Convention or Meeting Parliamentarian

Do we really need a parliamentarian?

In most cases, for any but the smallest of groups, hiring credentialed parliamentarians to advise during a convention, annual meeting, or other important meetings where business is conducted is a strategic must. The savings in time, actual costs, soft costs and potential liability will almost always offset the costs of the parliamentarian or parliamentarians for your group.

In this area, a little bit of knowledge is a dangerous thing.  An assembly that tries to wing it and do it themselves is, in many cases, just asking for trouble. If a contested issue or issues are expected, we provide, in addition to our expertise, a calming effect on both sides of the issue.

When do we need to obtain the services of a parliamentarian for our convention?

A fellow parliamentarian recently relayed the story of a group holding a convention and asking her to serve at the convention THE NIGHT BEFORE THE CONVENTION BEGAN.  We are professionally trained parliamentarians.  Imagine, if you will, if you were on trial for murder, would you call an attorney the night before the trial began.  The attorney could probably do some good at the trial but not nearly as well as if they had been engaged with plenty of time for preparation.  We are not merely referees who show up for the game and then leave.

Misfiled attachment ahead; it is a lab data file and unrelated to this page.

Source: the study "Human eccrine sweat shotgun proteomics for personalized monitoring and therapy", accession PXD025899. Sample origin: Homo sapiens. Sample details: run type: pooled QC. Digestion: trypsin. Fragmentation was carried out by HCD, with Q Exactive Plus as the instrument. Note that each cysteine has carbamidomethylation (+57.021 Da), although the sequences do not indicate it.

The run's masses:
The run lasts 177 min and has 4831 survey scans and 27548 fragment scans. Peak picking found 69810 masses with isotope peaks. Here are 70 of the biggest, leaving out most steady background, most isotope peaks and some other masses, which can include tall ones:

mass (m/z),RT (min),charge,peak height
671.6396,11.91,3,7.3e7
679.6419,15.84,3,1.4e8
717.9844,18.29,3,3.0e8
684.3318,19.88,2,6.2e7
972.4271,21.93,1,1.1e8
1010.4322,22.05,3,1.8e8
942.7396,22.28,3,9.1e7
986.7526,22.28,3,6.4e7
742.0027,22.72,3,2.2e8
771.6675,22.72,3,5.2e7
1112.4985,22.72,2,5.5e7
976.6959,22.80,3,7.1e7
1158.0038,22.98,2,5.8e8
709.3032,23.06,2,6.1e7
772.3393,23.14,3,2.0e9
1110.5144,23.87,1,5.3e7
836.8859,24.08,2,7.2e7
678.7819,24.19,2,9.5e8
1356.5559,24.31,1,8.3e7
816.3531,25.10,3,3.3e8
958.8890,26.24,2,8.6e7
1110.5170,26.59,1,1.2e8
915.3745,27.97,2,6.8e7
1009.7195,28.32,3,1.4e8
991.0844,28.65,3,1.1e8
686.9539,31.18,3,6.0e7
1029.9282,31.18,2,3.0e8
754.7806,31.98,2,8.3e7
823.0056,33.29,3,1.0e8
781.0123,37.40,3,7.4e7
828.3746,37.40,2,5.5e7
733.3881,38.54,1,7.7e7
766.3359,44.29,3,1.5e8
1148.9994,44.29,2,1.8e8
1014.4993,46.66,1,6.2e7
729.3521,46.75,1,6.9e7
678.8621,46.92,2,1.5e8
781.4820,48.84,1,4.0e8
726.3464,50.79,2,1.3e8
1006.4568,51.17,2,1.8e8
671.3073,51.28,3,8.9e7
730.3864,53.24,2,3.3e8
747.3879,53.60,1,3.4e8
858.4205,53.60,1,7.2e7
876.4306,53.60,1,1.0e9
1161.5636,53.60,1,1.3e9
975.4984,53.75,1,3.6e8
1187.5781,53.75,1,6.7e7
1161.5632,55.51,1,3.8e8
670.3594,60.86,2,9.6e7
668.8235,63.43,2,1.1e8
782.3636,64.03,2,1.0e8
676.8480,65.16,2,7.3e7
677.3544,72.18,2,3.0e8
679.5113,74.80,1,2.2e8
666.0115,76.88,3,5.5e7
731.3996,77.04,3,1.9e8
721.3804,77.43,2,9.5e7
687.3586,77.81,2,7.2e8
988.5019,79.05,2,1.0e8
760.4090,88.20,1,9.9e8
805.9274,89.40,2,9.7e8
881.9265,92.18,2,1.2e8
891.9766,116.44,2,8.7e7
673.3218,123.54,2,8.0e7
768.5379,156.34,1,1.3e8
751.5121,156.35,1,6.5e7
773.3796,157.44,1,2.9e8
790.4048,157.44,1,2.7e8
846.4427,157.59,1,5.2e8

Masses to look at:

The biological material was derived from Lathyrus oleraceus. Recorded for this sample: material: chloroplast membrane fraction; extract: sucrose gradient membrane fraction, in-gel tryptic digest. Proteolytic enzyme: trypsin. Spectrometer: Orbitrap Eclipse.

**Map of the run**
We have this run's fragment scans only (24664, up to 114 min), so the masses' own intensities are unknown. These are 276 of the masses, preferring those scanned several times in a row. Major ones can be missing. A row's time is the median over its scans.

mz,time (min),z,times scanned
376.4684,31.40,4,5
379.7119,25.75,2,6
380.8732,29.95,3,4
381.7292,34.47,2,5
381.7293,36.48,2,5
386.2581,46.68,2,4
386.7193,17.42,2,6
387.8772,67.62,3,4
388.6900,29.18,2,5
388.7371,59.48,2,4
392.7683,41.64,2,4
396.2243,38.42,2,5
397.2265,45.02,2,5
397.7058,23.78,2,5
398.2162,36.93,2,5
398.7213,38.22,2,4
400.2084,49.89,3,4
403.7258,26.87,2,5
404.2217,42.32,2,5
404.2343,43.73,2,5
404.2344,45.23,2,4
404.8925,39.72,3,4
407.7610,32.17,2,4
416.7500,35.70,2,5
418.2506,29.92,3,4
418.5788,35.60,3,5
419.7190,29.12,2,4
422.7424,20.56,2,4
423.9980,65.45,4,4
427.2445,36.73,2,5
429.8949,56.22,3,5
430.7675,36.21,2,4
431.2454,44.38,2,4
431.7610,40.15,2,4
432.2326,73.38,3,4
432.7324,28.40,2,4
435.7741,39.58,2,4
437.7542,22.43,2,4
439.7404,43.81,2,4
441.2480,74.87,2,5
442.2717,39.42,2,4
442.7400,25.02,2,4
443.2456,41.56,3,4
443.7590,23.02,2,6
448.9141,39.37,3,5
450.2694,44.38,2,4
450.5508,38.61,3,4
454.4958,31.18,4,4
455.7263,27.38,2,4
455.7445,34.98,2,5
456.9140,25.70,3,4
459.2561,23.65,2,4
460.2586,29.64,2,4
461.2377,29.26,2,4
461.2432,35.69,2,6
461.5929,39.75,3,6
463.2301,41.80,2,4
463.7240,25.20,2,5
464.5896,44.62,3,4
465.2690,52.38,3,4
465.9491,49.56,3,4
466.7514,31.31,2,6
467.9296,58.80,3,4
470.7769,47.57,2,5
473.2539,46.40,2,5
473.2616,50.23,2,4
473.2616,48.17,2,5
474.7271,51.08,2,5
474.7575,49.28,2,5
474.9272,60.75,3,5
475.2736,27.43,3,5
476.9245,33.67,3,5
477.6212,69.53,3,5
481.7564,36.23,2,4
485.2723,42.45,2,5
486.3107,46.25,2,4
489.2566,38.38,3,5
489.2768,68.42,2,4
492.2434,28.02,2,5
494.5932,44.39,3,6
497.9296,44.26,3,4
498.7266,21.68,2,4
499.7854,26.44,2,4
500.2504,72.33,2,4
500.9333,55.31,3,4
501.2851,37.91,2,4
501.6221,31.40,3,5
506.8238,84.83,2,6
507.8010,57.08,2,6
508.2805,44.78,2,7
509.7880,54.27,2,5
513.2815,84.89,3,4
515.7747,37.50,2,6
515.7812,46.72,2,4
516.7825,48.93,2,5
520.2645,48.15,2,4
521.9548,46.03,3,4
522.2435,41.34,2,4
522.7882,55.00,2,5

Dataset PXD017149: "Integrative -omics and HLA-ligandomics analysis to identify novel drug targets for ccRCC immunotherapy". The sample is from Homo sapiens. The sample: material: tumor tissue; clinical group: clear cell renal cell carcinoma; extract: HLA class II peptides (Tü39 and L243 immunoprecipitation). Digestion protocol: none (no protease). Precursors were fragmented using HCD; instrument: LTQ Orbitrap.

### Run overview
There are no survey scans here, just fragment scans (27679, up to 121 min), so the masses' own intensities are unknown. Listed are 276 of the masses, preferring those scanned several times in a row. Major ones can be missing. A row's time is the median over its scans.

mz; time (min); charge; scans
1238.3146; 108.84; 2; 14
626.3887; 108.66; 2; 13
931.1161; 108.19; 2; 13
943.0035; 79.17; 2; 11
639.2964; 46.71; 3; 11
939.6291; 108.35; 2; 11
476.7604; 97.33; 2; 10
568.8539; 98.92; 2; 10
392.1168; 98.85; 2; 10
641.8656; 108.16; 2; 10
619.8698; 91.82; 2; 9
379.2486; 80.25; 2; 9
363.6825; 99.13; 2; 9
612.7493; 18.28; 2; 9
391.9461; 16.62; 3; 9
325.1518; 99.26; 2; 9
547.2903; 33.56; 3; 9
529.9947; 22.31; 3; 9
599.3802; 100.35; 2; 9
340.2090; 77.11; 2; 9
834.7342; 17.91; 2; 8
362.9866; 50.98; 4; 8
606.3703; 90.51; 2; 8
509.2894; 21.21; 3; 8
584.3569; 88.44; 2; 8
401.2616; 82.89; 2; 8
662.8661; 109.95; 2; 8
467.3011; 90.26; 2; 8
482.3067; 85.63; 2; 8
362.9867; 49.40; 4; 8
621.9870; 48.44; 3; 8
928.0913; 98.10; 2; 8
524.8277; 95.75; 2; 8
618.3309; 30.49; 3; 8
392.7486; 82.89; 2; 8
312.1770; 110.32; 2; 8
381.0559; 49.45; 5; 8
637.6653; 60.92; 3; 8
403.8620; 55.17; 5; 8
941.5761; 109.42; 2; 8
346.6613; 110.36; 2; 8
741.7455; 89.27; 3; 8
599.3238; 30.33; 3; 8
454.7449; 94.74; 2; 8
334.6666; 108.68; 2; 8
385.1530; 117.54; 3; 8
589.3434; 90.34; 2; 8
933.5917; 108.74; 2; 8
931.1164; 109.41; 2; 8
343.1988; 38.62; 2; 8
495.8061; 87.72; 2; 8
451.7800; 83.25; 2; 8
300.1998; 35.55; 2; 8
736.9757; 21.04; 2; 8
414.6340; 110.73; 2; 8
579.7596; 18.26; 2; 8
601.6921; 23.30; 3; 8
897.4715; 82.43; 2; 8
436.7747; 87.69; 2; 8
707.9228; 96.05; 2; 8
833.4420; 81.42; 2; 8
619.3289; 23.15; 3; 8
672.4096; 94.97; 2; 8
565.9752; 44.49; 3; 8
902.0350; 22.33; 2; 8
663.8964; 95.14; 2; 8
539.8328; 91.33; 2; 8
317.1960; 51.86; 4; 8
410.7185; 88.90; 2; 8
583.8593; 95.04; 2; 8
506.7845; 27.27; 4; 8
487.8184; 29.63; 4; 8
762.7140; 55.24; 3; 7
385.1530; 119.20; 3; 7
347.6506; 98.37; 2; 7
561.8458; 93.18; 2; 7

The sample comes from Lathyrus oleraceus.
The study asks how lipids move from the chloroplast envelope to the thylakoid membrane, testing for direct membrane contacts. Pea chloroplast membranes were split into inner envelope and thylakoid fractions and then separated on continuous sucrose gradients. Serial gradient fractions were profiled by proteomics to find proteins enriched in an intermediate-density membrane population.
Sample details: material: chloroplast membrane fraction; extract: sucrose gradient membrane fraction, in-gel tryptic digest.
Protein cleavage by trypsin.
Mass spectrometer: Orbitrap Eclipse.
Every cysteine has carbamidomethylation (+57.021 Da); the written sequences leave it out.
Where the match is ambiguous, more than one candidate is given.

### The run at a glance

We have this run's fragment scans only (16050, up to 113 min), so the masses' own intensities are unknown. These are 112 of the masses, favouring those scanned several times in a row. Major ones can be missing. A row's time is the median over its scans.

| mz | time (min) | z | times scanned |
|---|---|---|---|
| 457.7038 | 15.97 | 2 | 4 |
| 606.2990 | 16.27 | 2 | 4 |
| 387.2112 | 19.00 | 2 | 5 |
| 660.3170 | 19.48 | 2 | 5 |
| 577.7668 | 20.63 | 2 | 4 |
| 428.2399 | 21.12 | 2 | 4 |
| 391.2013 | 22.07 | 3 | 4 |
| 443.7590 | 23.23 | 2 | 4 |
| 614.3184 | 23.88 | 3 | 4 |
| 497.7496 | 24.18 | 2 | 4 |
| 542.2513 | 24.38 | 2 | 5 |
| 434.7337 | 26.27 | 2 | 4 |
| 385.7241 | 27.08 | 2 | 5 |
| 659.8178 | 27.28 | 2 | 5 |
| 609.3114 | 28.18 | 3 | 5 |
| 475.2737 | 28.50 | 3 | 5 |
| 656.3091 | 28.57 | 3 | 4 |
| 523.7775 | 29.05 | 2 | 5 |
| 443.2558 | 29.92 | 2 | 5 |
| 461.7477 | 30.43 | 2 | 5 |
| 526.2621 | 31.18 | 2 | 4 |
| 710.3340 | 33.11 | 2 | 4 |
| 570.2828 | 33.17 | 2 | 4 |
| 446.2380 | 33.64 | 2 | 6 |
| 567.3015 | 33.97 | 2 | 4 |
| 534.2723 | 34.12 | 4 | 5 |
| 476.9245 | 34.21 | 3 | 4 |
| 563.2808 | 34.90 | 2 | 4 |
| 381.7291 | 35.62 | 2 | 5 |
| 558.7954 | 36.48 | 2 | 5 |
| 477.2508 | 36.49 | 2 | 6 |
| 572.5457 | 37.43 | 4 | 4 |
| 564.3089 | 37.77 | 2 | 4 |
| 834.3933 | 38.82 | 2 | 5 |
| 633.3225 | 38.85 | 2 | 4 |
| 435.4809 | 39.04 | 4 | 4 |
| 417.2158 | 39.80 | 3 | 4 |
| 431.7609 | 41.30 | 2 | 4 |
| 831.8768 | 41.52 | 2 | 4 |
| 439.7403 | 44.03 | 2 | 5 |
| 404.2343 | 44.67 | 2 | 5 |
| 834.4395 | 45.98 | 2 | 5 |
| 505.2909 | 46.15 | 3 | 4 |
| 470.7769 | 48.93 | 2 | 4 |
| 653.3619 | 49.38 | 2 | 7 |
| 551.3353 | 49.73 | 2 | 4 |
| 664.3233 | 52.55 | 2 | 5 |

Roberts Rules of Order offers the following advice, “A key consultant in the preparation for a convention should be the parliamentarian, who should be engaged well in advance. . . . . . . . . .the parliamentarian’s most important work may well be performed before the convention opens.”  RONR (11th ed). p. 608 l. 30 to p. 609 l. 3


During the period of preparation, the parliamentarian should be the principal adviser to the president, the officers, and the committee chairman regarding management of the convention as it relates to the actual transaction of business. RONR (11th ed.) p. 609 l. 3-8


The chairmen of the Credentials Committee, the Committee on Standing Rules, the Program Committee, the Resolutions Committee, the Elections Committee if there is one, and the standing committees who are to present business to the convention should all consult with the parliamentarian during this time; and it may be advisable that he attend certain meetings of these committees.  The parliamentarian should always be present at the preconvention board meetings mentioned above. RONR (11th ed.) p. 609 l. 8-16

As you can see, the parliamentarian has a lot to do for preparation for a convention and most of the work is indeed done well in advance.  This work load is also why we recommend, for large conventions or meetings, to have multiple parliamentarians.  Most of these committees meet prior to the convention but all at the same time.  It is difficult but not impossible to be  in two places at once, but if your convention has 8 committees meeting at the same time, it can be very difficult to adequately advise them all.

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